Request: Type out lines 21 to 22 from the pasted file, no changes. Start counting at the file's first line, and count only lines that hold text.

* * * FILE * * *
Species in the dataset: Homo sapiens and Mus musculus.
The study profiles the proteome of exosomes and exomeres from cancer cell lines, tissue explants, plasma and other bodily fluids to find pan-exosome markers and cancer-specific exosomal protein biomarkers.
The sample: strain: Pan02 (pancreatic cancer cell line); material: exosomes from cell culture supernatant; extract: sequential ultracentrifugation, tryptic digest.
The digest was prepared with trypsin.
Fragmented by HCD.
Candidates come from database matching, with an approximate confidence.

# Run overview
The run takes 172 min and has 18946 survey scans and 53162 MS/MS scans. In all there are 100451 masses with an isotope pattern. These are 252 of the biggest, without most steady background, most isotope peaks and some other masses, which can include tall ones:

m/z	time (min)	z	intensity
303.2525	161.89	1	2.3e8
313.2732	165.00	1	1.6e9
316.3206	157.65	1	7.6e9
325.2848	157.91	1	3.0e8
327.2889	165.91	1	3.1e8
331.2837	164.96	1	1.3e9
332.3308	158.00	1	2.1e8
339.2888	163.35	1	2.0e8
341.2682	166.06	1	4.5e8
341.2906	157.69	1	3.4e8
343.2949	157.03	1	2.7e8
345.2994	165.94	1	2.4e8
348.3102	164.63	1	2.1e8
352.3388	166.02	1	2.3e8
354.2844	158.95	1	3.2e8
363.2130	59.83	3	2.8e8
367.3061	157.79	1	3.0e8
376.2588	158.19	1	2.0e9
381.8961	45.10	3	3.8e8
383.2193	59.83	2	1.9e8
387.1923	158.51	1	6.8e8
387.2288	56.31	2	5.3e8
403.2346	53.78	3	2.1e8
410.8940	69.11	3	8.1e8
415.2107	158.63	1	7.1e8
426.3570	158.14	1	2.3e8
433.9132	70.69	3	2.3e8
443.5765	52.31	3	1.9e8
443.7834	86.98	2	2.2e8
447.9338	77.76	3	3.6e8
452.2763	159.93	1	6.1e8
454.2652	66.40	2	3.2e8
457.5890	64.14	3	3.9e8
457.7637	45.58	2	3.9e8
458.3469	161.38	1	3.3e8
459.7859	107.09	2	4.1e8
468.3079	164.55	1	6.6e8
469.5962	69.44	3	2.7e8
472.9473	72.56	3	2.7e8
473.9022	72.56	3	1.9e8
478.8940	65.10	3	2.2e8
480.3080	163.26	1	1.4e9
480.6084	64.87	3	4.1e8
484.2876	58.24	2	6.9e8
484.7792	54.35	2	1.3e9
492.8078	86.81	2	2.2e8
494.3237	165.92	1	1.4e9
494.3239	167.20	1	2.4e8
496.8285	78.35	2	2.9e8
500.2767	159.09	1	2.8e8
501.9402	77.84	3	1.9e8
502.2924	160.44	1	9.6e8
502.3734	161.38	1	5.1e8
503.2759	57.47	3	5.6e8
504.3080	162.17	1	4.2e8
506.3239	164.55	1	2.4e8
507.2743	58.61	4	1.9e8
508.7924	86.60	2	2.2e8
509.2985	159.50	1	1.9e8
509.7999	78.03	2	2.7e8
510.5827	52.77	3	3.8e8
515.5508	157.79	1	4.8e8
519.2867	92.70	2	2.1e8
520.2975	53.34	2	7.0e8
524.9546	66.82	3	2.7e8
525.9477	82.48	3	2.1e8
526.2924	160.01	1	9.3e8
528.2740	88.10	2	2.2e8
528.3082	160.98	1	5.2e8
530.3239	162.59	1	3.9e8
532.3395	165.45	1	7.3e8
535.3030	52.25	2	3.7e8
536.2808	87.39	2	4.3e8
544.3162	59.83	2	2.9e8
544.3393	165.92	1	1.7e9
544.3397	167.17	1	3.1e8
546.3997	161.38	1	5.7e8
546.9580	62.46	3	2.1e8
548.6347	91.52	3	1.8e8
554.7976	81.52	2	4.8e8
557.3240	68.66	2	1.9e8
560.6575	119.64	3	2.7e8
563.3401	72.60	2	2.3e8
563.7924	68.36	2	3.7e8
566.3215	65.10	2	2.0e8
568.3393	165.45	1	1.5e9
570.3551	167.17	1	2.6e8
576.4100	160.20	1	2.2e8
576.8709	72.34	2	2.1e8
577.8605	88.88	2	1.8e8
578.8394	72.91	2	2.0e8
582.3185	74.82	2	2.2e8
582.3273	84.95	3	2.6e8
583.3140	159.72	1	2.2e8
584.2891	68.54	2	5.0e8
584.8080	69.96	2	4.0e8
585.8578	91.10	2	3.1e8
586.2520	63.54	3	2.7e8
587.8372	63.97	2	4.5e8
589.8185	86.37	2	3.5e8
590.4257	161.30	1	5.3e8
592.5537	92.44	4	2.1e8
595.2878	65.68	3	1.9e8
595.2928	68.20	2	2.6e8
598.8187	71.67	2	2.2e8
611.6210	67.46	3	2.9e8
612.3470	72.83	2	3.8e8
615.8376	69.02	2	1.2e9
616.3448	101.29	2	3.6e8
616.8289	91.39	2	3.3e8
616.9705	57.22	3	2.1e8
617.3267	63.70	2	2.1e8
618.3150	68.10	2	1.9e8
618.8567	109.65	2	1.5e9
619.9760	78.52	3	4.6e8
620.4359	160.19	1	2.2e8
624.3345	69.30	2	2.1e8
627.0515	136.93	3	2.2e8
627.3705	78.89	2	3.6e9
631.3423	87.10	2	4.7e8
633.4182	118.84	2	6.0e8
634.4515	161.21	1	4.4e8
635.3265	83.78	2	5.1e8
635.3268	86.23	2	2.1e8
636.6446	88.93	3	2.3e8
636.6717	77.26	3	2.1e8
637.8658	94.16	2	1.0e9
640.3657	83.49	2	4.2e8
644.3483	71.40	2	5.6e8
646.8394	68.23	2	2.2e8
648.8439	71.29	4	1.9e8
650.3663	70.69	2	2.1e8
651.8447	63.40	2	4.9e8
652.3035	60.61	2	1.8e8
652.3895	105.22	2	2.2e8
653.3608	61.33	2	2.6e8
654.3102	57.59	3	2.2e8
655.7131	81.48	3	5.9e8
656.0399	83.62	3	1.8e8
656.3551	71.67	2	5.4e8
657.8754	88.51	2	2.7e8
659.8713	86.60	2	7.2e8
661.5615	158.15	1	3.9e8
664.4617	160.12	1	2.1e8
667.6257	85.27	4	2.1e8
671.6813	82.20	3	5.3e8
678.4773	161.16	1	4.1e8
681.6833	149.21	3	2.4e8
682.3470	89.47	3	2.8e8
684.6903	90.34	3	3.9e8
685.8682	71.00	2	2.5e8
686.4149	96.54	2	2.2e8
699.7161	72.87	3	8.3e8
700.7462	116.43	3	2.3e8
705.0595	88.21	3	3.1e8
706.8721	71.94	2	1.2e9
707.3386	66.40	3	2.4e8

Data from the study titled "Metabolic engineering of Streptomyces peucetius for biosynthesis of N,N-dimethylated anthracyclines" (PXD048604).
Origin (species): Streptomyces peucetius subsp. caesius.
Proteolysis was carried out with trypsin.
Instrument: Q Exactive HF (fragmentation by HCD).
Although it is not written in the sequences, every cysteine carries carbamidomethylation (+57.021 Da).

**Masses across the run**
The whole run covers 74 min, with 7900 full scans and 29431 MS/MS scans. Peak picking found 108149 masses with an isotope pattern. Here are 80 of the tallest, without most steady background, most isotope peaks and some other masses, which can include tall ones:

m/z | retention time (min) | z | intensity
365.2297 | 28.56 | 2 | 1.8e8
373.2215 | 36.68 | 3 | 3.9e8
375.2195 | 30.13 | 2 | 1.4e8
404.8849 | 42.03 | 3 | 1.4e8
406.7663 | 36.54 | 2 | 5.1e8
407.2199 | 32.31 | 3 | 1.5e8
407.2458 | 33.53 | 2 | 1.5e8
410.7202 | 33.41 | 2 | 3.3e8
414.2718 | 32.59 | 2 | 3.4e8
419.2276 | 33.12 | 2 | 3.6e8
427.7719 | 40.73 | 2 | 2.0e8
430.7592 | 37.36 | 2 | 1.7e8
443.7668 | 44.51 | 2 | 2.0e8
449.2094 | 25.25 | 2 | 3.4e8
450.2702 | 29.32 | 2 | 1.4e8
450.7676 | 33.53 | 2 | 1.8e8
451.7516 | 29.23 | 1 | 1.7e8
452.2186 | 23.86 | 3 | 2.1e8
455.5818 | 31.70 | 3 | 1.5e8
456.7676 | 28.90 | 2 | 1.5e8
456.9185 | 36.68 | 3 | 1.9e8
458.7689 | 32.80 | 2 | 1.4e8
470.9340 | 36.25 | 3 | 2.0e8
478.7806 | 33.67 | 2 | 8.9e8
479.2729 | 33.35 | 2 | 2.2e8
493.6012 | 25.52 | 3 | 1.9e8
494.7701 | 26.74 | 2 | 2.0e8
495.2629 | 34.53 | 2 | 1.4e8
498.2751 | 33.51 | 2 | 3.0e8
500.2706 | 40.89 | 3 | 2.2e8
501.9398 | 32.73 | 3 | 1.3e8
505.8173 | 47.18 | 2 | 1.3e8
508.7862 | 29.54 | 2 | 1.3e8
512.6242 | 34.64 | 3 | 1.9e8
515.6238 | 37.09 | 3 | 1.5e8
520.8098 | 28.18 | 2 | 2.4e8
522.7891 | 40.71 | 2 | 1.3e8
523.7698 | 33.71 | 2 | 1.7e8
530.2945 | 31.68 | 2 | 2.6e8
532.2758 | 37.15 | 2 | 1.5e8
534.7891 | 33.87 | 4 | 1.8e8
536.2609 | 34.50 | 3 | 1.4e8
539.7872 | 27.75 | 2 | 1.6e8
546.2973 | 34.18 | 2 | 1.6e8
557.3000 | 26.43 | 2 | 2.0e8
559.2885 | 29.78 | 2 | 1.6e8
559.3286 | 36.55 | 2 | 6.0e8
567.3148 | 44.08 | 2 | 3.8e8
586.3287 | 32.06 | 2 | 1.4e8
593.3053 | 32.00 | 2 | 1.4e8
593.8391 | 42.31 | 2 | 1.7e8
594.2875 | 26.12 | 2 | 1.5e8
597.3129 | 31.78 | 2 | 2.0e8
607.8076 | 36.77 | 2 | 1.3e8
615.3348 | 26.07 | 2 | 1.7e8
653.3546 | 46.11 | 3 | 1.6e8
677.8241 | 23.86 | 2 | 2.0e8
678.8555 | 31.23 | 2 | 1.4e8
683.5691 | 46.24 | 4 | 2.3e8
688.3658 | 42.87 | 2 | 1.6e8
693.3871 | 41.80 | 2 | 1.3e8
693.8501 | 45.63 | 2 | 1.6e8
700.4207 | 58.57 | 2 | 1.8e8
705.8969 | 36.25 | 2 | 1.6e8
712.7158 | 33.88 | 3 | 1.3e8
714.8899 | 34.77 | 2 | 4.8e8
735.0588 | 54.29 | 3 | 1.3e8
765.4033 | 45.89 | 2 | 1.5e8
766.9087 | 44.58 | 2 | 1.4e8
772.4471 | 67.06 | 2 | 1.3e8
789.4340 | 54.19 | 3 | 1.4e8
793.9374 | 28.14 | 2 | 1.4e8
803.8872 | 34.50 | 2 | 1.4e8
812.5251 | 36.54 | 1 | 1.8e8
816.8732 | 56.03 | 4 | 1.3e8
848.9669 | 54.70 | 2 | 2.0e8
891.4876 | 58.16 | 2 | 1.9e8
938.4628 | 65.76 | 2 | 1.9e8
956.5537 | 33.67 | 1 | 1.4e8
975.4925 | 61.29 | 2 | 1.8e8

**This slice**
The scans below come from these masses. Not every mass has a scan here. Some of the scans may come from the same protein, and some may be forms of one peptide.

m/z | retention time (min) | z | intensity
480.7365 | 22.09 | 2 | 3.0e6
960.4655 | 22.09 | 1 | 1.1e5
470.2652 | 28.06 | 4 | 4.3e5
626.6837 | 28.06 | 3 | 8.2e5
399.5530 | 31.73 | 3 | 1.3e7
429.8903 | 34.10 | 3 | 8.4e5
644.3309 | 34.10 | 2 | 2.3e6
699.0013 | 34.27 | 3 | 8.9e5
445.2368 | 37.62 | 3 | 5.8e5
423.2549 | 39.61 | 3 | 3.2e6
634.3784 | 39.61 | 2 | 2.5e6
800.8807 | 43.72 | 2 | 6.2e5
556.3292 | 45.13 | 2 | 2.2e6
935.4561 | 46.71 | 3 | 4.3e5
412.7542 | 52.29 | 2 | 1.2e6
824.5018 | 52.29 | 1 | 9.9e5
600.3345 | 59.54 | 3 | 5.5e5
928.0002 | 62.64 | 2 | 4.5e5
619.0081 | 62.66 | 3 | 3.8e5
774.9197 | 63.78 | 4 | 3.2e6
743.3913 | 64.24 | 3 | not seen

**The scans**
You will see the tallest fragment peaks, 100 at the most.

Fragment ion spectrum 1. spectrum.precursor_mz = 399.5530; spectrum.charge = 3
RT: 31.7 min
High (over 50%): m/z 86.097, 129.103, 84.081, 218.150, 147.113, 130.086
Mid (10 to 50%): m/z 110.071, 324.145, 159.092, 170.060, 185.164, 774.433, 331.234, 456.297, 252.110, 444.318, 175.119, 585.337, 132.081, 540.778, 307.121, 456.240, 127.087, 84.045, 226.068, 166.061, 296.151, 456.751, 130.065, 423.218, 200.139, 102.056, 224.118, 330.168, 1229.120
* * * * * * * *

345.2994	165.94	1	2.4e8
348.3102	164.63	1	2.1e8